Imaging technique captures 3D video of cells at work in unprecedented detail
A microscope that combines two imaging techniques — including one used by astronomers — now allows researchers to capture 3D videos of living cells inside organisms.
The approach addresses long-standing problems with imaging cells in living tissue. Because of how light interacts with different shapes and materials, trying to get a picture of a cell alongside its neighbours is like looking through a bag of marbles, says Eric Betzig, a physicist at the Howard Hughes Medical Institute's Janelia Research Campus in Ashburn, Virginia, who led the team that developed the device. To produce crisp images, conventional microscopes often isolate their subjects on a glass slide or bombard them with potentially harmful amounts of light.
By Adrian Cho
The nature of dark matter, the mysterious stuff whose gravity presumably binds a galaxy together, is sinking back into the shadows. Three years ago, a team of astronomers reported that dark matter might interact with itself through some force other than gravity, a hint that might help theorists figure out what it is. But new observations rule out such interactions, the same team reports today at the joint European Week of Astronomy and Space Science and National Astronomy Meeting 2018 in Liverpool, United Kingdom.
Washington came out swinging against Moscow when it announced new sanctions Friday against two dozen Russian nationals and 14 Russian entities.
The sanctions target seven Russian oligarchs and 17 senior government officials who are closely aligned with the Kremlin. The US will also penalize 12 companies operated by the sanctioned oligarchs; Rosoboroneksport, a state-owned weapons manufacturer known to have transported arms to the Syrian regime; and Rosoboroneksport's subsidiary, the Russian Financial Corporation Bank.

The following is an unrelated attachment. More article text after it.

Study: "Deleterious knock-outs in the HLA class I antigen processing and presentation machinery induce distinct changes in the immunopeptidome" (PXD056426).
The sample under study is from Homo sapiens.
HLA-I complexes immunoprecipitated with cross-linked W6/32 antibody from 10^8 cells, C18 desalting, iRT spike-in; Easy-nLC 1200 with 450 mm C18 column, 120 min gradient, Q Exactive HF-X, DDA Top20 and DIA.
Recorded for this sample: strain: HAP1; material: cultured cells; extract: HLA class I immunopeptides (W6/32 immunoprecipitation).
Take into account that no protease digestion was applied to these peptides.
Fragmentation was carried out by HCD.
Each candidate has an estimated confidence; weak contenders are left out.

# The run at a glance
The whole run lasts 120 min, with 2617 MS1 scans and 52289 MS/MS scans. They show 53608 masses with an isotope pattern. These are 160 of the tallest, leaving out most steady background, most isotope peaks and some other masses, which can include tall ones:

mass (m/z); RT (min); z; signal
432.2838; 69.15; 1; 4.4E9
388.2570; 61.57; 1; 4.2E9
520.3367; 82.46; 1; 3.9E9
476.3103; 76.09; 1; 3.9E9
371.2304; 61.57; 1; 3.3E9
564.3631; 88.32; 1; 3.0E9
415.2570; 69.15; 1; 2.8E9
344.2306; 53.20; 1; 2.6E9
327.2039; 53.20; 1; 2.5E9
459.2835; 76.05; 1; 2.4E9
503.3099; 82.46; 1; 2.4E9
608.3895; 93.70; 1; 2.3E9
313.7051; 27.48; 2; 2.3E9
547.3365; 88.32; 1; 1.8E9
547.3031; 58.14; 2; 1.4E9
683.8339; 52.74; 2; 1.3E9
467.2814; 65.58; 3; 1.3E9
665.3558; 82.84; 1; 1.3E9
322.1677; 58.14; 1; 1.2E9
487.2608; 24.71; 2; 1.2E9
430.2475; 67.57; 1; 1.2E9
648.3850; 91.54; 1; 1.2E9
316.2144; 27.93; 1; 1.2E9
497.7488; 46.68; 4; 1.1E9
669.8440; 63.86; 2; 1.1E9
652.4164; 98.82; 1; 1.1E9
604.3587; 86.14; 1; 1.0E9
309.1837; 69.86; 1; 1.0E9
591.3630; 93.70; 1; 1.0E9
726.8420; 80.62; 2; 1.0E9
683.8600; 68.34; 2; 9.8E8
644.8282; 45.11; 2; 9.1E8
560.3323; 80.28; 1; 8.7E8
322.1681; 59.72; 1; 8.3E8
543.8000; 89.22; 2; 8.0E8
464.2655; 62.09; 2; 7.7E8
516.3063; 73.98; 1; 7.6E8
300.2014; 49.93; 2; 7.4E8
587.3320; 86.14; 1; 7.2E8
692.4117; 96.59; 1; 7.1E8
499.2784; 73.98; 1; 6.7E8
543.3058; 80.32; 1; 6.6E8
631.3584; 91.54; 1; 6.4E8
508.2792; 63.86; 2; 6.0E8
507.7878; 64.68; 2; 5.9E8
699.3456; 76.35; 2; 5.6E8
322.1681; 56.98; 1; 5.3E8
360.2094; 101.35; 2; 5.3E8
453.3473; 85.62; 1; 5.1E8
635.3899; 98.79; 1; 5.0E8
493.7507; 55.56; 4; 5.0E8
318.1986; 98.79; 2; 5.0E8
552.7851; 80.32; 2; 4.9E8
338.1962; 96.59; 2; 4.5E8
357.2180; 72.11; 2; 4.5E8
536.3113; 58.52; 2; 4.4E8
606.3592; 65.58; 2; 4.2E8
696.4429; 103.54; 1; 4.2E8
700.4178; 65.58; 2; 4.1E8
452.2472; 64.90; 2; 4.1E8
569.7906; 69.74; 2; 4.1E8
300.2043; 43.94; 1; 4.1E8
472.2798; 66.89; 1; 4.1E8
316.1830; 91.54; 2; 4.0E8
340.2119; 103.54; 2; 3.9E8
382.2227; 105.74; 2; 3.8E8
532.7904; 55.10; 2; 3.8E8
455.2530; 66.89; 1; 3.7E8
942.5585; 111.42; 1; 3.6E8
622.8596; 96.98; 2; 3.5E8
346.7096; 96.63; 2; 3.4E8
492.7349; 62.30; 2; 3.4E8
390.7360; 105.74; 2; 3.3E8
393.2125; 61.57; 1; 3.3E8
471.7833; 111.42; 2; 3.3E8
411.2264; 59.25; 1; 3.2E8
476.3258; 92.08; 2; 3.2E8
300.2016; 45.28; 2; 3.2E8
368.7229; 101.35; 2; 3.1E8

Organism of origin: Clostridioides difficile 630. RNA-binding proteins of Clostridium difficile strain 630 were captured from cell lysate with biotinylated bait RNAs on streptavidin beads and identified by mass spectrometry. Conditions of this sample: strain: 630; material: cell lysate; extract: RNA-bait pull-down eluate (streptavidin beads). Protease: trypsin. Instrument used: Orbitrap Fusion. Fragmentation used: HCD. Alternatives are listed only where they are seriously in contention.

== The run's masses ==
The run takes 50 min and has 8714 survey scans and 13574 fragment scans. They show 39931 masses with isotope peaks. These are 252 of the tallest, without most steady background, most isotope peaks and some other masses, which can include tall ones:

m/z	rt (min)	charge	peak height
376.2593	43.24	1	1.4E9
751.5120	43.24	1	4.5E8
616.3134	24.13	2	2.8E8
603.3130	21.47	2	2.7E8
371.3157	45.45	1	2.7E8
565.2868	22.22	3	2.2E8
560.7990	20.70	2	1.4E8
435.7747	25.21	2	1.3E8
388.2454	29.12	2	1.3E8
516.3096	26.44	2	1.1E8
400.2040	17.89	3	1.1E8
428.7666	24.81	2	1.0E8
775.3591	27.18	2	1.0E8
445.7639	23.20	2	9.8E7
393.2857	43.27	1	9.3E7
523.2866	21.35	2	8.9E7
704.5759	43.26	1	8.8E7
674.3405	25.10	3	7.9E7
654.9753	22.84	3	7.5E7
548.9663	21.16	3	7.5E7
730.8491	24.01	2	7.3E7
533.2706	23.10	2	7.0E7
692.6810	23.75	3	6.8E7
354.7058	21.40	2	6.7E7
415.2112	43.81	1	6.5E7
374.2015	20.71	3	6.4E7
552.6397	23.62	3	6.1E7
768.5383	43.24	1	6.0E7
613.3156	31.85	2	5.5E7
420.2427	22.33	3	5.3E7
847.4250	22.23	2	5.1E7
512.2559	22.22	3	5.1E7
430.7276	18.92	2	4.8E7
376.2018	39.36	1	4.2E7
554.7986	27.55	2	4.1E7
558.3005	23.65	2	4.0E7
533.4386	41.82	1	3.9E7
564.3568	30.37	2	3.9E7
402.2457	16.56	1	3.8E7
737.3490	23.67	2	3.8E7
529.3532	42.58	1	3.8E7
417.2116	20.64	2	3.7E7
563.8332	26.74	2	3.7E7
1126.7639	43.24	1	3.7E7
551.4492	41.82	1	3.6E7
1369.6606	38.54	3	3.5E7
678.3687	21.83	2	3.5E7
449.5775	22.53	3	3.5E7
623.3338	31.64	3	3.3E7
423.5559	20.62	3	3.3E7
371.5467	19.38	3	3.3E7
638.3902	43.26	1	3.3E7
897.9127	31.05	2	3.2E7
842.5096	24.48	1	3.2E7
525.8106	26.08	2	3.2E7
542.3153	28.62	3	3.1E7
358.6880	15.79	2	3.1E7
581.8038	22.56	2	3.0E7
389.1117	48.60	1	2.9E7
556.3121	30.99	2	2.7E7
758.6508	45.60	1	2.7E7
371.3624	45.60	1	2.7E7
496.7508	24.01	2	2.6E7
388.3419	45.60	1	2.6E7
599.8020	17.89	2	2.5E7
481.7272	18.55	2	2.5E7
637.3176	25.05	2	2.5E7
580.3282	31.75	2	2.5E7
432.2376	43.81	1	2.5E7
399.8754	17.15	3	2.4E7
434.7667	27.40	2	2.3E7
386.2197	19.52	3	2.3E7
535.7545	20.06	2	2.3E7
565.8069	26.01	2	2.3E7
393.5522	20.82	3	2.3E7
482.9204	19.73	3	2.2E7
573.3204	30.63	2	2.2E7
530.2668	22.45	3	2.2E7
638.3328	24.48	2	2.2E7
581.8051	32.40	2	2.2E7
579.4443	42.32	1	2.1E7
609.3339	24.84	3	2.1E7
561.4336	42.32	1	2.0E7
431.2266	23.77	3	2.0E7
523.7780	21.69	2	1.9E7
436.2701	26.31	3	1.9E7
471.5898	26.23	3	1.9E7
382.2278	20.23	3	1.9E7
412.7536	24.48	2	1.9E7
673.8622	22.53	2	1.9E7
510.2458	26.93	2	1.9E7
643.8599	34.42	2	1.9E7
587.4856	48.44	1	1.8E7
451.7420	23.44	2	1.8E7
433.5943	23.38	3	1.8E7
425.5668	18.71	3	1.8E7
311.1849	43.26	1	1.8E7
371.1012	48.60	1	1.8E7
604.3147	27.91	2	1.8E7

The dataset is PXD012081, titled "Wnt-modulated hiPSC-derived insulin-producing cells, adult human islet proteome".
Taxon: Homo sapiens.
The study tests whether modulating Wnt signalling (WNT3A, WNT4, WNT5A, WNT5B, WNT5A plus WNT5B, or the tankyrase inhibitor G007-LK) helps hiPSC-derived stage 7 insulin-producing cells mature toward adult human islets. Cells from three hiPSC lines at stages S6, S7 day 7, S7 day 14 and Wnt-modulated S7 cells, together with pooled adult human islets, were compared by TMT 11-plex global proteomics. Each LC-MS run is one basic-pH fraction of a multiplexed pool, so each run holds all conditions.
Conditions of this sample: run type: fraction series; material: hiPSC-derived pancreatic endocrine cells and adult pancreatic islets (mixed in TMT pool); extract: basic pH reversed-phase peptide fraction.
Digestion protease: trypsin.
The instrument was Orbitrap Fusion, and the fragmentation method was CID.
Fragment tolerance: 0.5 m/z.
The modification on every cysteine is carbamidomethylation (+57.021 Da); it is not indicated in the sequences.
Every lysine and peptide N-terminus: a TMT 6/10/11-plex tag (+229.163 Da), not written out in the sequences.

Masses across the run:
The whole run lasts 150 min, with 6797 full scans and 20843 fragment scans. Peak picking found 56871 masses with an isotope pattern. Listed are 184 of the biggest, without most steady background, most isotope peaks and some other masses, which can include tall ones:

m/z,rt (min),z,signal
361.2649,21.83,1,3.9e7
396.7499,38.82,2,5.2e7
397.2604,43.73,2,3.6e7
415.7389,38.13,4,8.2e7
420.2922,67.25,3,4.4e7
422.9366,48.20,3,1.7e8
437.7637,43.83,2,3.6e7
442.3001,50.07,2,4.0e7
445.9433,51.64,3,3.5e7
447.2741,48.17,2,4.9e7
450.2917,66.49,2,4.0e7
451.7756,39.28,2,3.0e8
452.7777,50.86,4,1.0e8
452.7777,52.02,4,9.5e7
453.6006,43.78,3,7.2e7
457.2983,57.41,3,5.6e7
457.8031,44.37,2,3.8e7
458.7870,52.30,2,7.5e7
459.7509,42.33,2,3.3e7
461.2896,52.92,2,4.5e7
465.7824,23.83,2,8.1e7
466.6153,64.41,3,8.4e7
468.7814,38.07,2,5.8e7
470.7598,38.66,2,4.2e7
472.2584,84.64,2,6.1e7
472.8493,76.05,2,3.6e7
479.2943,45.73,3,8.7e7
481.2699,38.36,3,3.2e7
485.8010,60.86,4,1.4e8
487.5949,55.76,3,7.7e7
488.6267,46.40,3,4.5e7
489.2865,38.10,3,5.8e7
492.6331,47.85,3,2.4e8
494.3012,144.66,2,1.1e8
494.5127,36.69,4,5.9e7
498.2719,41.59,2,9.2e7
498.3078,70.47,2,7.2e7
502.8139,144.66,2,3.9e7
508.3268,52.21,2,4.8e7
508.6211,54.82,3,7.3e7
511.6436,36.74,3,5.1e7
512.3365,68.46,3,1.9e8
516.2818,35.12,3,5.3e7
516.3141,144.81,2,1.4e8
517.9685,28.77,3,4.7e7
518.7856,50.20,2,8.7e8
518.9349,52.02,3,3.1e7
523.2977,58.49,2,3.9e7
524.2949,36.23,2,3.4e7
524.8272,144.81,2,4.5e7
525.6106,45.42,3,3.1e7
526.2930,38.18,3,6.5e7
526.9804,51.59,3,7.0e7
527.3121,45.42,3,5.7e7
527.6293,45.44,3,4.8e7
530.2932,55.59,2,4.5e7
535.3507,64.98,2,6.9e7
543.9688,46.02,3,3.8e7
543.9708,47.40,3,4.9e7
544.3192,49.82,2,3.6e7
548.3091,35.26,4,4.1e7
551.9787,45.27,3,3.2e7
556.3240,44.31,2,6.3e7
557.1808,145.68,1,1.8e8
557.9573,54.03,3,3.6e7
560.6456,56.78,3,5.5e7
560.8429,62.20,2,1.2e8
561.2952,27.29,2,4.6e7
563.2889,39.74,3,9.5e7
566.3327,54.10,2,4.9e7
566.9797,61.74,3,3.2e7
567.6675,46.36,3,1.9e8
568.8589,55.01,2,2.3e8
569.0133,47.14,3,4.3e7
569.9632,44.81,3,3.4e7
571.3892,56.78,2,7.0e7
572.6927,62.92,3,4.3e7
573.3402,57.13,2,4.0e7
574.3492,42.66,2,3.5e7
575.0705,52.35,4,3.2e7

Friday's sanctions pack a big punch for one key reason: they target some of Russia's wealthiest citizens, many of whom are linked to Russian President Vladimir Putin.
The Navy hopes to increase its current submarine construction op-tempo and build as many as three Virginia-class submarines per year to more rapidly address the services’ attack submarine deficit.
The previous status quo had been for the Navy to drop from building two Virginia-Class boats per year to one in the early 2020s when construction of the new Columbia-Class nuclear armed submarines begins. The service then moved to a plan to build two Virginia-class submarines and one Columbia-class submarine concurrently, according to findings from a Navy assessment.